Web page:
The symptoms began in Madrid, in January: occasional spasms in my right leg, an ache in my right buttock, furtive searches for a place to sit down to relieve the pain. I suffered from severe sciatica twenty years ago and was certain that I could manage it now, as I did then, by walking, exercising, and even better, losing a few pounds. But instead of getting better it got worse. By the time we went to Barbados, in June, I began to dread standing and walking, and in Chicago, in July, I was in agony, the pain so excruciating I wanted to scream and punch holes in the wall.
Then the doctor visits: primary care physician, neurosurgeon, anesthesiologist, radiologist, orthopedic surgeon, long consultations with Dr. Google, even a chiropractor. A MRI showed a synovial cyst in my lower lumbar spinal column and I was desperate to find a non-surgical solution. The radiologist might be able to aspirate the cyst and the anesthesiologist might be able to temporarily ameliorate the pain, but one and all said that surgery was the only sure cure.
The idea of getting cut on made me despondent, and my mood worsened when I realized we'd have to cancel our yearly trip to Buenos Aires: no grilled steaks at La Cholita, no sitting in Plaza Vicente Lopez soaking up the late winter sun, no strolls down Avenida del Libertador. Instead of escaping the Texas summer heat, I moped around the apartment, unable to do much of anything except sit, lie down, and wait for my date with the scalpel.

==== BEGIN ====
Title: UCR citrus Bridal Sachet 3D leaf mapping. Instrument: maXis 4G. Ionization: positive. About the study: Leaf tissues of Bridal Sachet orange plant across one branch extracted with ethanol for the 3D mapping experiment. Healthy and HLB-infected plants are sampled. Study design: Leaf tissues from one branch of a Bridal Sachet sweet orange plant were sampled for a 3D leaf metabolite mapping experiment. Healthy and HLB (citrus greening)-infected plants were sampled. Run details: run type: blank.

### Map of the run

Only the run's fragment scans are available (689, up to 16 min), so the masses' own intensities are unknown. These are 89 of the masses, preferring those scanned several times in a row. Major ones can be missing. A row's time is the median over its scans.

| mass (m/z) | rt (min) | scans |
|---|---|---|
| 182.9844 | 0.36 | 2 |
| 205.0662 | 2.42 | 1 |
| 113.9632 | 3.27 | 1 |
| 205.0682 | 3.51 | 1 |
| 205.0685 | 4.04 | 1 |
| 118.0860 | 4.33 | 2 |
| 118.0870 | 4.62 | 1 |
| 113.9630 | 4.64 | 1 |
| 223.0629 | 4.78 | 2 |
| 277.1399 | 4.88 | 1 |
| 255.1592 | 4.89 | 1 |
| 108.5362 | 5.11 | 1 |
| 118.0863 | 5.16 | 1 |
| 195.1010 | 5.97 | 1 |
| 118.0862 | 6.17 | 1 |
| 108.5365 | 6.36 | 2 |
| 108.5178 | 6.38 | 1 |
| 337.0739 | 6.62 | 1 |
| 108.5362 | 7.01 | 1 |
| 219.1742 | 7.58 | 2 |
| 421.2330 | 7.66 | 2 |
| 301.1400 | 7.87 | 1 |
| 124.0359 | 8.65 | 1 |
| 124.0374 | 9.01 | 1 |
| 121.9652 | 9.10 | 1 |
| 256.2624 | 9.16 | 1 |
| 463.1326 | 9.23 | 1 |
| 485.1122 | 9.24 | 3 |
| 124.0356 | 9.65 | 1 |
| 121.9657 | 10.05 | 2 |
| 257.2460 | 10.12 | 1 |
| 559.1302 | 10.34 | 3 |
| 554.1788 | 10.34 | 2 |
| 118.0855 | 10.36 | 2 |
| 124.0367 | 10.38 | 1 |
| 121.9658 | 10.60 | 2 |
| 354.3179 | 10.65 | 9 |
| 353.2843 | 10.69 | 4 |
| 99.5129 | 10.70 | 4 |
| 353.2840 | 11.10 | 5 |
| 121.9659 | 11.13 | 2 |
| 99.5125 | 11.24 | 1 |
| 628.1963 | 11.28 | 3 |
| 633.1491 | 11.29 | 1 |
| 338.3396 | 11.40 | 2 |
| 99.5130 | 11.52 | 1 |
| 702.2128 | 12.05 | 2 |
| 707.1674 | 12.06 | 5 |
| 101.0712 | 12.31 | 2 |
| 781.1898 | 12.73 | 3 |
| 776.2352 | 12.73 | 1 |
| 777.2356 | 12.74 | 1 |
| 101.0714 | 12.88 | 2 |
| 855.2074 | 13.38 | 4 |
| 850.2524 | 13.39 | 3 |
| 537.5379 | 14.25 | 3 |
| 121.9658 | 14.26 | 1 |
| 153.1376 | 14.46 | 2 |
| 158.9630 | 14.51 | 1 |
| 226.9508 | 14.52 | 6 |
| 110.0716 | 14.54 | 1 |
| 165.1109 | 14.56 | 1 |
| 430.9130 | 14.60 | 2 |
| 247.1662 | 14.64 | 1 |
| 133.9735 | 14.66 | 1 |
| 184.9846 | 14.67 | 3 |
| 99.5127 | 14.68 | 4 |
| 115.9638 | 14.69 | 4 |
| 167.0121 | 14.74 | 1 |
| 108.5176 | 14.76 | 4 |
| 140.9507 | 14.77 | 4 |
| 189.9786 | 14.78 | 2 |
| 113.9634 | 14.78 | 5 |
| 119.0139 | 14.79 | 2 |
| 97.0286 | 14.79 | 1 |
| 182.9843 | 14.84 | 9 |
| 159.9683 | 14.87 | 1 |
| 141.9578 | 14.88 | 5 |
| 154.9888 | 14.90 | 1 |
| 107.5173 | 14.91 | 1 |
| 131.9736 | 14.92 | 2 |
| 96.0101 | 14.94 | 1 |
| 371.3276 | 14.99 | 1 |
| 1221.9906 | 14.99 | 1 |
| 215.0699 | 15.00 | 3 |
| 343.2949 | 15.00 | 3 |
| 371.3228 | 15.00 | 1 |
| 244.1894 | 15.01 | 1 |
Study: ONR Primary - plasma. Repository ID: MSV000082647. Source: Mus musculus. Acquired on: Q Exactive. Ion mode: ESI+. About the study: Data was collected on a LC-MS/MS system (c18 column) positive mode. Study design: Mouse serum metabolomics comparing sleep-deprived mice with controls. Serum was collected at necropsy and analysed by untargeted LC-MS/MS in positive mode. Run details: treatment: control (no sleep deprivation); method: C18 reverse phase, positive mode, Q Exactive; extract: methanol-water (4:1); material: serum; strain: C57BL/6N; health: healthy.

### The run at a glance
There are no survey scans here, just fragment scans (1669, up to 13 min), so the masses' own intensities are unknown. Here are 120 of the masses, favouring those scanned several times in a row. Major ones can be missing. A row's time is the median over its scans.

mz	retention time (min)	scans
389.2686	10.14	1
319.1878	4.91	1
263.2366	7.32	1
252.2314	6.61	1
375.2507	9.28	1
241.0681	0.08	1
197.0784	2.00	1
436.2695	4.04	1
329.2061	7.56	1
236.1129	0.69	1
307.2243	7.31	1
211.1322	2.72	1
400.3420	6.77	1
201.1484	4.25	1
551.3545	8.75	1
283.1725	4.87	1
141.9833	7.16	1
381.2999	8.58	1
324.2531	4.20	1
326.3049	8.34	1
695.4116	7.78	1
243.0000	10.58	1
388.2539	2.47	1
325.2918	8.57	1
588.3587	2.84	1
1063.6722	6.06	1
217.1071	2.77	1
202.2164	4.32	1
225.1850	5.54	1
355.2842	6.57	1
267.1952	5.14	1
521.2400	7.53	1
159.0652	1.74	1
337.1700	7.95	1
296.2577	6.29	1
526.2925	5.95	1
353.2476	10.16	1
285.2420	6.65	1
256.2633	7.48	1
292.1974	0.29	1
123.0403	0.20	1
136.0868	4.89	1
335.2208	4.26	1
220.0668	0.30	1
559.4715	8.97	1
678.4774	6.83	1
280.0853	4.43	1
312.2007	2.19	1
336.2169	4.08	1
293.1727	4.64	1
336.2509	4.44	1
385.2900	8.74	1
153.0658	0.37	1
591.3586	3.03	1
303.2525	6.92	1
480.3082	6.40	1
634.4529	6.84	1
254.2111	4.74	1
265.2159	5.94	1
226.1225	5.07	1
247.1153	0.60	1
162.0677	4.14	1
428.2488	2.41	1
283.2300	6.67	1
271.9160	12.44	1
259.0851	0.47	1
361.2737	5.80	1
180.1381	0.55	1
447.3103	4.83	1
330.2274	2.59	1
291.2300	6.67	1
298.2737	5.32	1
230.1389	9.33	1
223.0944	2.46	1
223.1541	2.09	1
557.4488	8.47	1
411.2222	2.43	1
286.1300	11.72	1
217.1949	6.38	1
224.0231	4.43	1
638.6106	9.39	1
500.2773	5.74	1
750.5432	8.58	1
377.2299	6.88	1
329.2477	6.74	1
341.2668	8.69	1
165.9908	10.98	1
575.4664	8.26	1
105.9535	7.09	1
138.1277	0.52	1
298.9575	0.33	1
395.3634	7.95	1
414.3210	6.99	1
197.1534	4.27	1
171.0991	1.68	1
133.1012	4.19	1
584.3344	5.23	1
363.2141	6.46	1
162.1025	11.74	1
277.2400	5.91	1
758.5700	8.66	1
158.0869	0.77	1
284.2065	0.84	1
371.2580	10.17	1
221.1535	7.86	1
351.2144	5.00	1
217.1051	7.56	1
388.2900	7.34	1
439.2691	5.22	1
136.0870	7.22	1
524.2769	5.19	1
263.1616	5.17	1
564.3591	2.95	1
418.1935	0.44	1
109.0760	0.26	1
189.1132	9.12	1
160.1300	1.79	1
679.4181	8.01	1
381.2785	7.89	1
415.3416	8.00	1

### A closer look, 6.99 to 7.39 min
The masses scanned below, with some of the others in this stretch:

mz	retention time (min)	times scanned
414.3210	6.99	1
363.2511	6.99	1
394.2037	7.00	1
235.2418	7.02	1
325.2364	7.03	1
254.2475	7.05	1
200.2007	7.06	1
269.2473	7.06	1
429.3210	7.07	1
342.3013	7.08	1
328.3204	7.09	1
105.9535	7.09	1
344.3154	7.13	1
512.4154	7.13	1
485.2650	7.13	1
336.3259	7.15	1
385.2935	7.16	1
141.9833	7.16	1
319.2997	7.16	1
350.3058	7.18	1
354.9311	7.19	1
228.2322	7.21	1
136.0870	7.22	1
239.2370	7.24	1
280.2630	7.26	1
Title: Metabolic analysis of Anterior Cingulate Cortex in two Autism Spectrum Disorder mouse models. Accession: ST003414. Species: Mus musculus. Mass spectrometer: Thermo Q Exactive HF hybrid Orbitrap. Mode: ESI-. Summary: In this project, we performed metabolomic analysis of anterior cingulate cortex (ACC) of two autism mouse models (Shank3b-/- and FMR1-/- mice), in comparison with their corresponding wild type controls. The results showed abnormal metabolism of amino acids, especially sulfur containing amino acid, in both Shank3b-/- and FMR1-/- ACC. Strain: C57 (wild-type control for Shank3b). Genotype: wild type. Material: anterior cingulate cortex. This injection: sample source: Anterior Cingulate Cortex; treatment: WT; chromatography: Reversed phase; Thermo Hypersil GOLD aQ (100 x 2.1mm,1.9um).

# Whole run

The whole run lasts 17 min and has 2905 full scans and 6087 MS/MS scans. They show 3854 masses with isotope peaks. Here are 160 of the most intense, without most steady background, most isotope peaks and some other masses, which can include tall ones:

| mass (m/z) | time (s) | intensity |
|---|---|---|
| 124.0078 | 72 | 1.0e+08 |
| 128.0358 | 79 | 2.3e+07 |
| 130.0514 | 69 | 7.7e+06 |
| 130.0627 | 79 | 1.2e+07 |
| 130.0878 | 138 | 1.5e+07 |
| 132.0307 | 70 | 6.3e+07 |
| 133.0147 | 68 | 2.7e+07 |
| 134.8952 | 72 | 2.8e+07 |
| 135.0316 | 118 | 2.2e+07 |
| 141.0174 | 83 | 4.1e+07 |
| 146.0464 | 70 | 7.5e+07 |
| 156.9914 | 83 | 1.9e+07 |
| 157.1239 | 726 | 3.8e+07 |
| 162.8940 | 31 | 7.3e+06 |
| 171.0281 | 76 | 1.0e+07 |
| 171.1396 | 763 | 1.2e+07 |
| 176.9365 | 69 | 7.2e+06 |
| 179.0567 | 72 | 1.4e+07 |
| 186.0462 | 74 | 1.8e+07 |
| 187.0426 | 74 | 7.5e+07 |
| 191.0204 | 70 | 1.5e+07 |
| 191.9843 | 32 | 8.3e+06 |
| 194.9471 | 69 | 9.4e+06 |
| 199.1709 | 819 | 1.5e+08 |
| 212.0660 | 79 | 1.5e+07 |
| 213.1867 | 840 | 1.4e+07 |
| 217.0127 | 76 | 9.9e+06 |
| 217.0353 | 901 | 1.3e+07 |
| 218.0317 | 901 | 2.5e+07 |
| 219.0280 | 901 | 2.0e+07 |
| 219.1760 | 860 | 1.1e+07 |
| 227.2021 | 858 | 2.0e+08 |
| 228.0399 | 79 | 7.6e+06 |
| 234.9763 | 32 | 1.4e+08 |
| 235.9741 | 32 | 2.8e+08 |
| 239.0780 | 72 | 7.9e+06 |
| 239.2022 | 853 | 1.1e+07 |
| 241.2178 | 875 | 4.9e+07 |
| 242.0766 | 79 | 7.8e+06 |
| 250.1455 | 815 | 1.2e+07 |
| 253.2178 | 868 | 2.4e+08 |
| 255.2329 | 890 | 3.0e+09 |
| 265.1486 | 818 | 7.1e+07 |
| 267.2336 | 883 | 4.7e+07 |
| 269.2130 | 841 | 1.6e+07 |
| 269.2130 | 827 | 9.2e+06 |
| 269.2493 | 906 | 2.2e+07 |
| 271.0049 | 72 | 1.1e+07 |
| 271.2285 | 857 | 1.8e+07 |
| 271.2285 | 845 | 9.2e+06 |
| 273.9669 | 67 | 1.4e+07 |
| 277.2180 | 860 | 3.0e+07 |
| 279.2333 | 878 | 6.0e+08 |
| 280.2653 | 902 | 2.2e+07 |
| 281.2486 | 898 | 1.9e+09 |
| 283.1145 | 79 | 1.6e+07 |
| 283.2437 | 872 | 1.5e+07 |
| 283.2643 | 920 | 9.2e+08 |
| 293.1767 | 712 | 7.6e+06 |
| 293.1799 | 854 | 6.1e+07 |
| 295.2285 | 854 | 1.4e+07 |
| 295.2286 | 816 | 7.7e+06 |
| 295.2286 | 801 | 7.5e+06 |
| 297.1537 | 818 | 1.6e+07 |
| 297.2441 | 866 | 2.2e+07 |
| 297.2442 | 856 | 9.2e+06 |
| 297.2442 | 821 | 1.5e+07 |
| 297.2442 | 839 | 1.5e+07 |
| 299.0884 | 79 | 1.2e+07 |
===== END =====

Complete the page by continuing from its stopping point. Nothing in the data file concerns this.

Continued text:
Finally it was my turn; I had the surgery about four weeks ago and I'm glad to say it went exceedingly well. My orthopedic surgeon, Jason Tinley, is a talented young doctor who removed the cyst and used some bone grafts to help stabilize my spine. The surgery took about an hour, in late morning, and I was able to go home around 3 p.m. The sciatica was completely gone and I was able to resume my walking exercises almost immediately. I am tickled beyond words that Terri and I can once again walk the Trinity Trails; just yesterday we did about three and a half miles.
I have a few more weeks of exercising and recovery before we're ready to travel again, but lucky for us there are three great exhibits going on at our local museums. The Kimbell has "The Kimbell at 40: An Evolving Masterpiece", 220 pieces from their permanent collection displayed in the chronological order in which they were acquired. The Amon Carter has "To See as Artists See", late nineteenth and early twentieth century American works from The Phillips Collection in Washington, D.C. Finally, The Modern has "Lucian Freud: Portraits", an incredible collection of paintings in its only U.S. venue.
Oh yes, about the Waldorf Salad. Sam's Club sells big tubs of the delicious, addictive stuff, but it's seasonal and I was pleasantly surprised last week when we found it in stock again. I consider myself a Costco type of guy, but Sam's Club's Waldorf Salad is so good I got a membership just so I could buy it a few months each year.
Let's hope my next blog post takes less than three months to write and is datelined from someplace other than Texas. I haven't taken many snaps lately, but I have my eye on a new camera and if I buy it I'll have to go somewhere to test it out.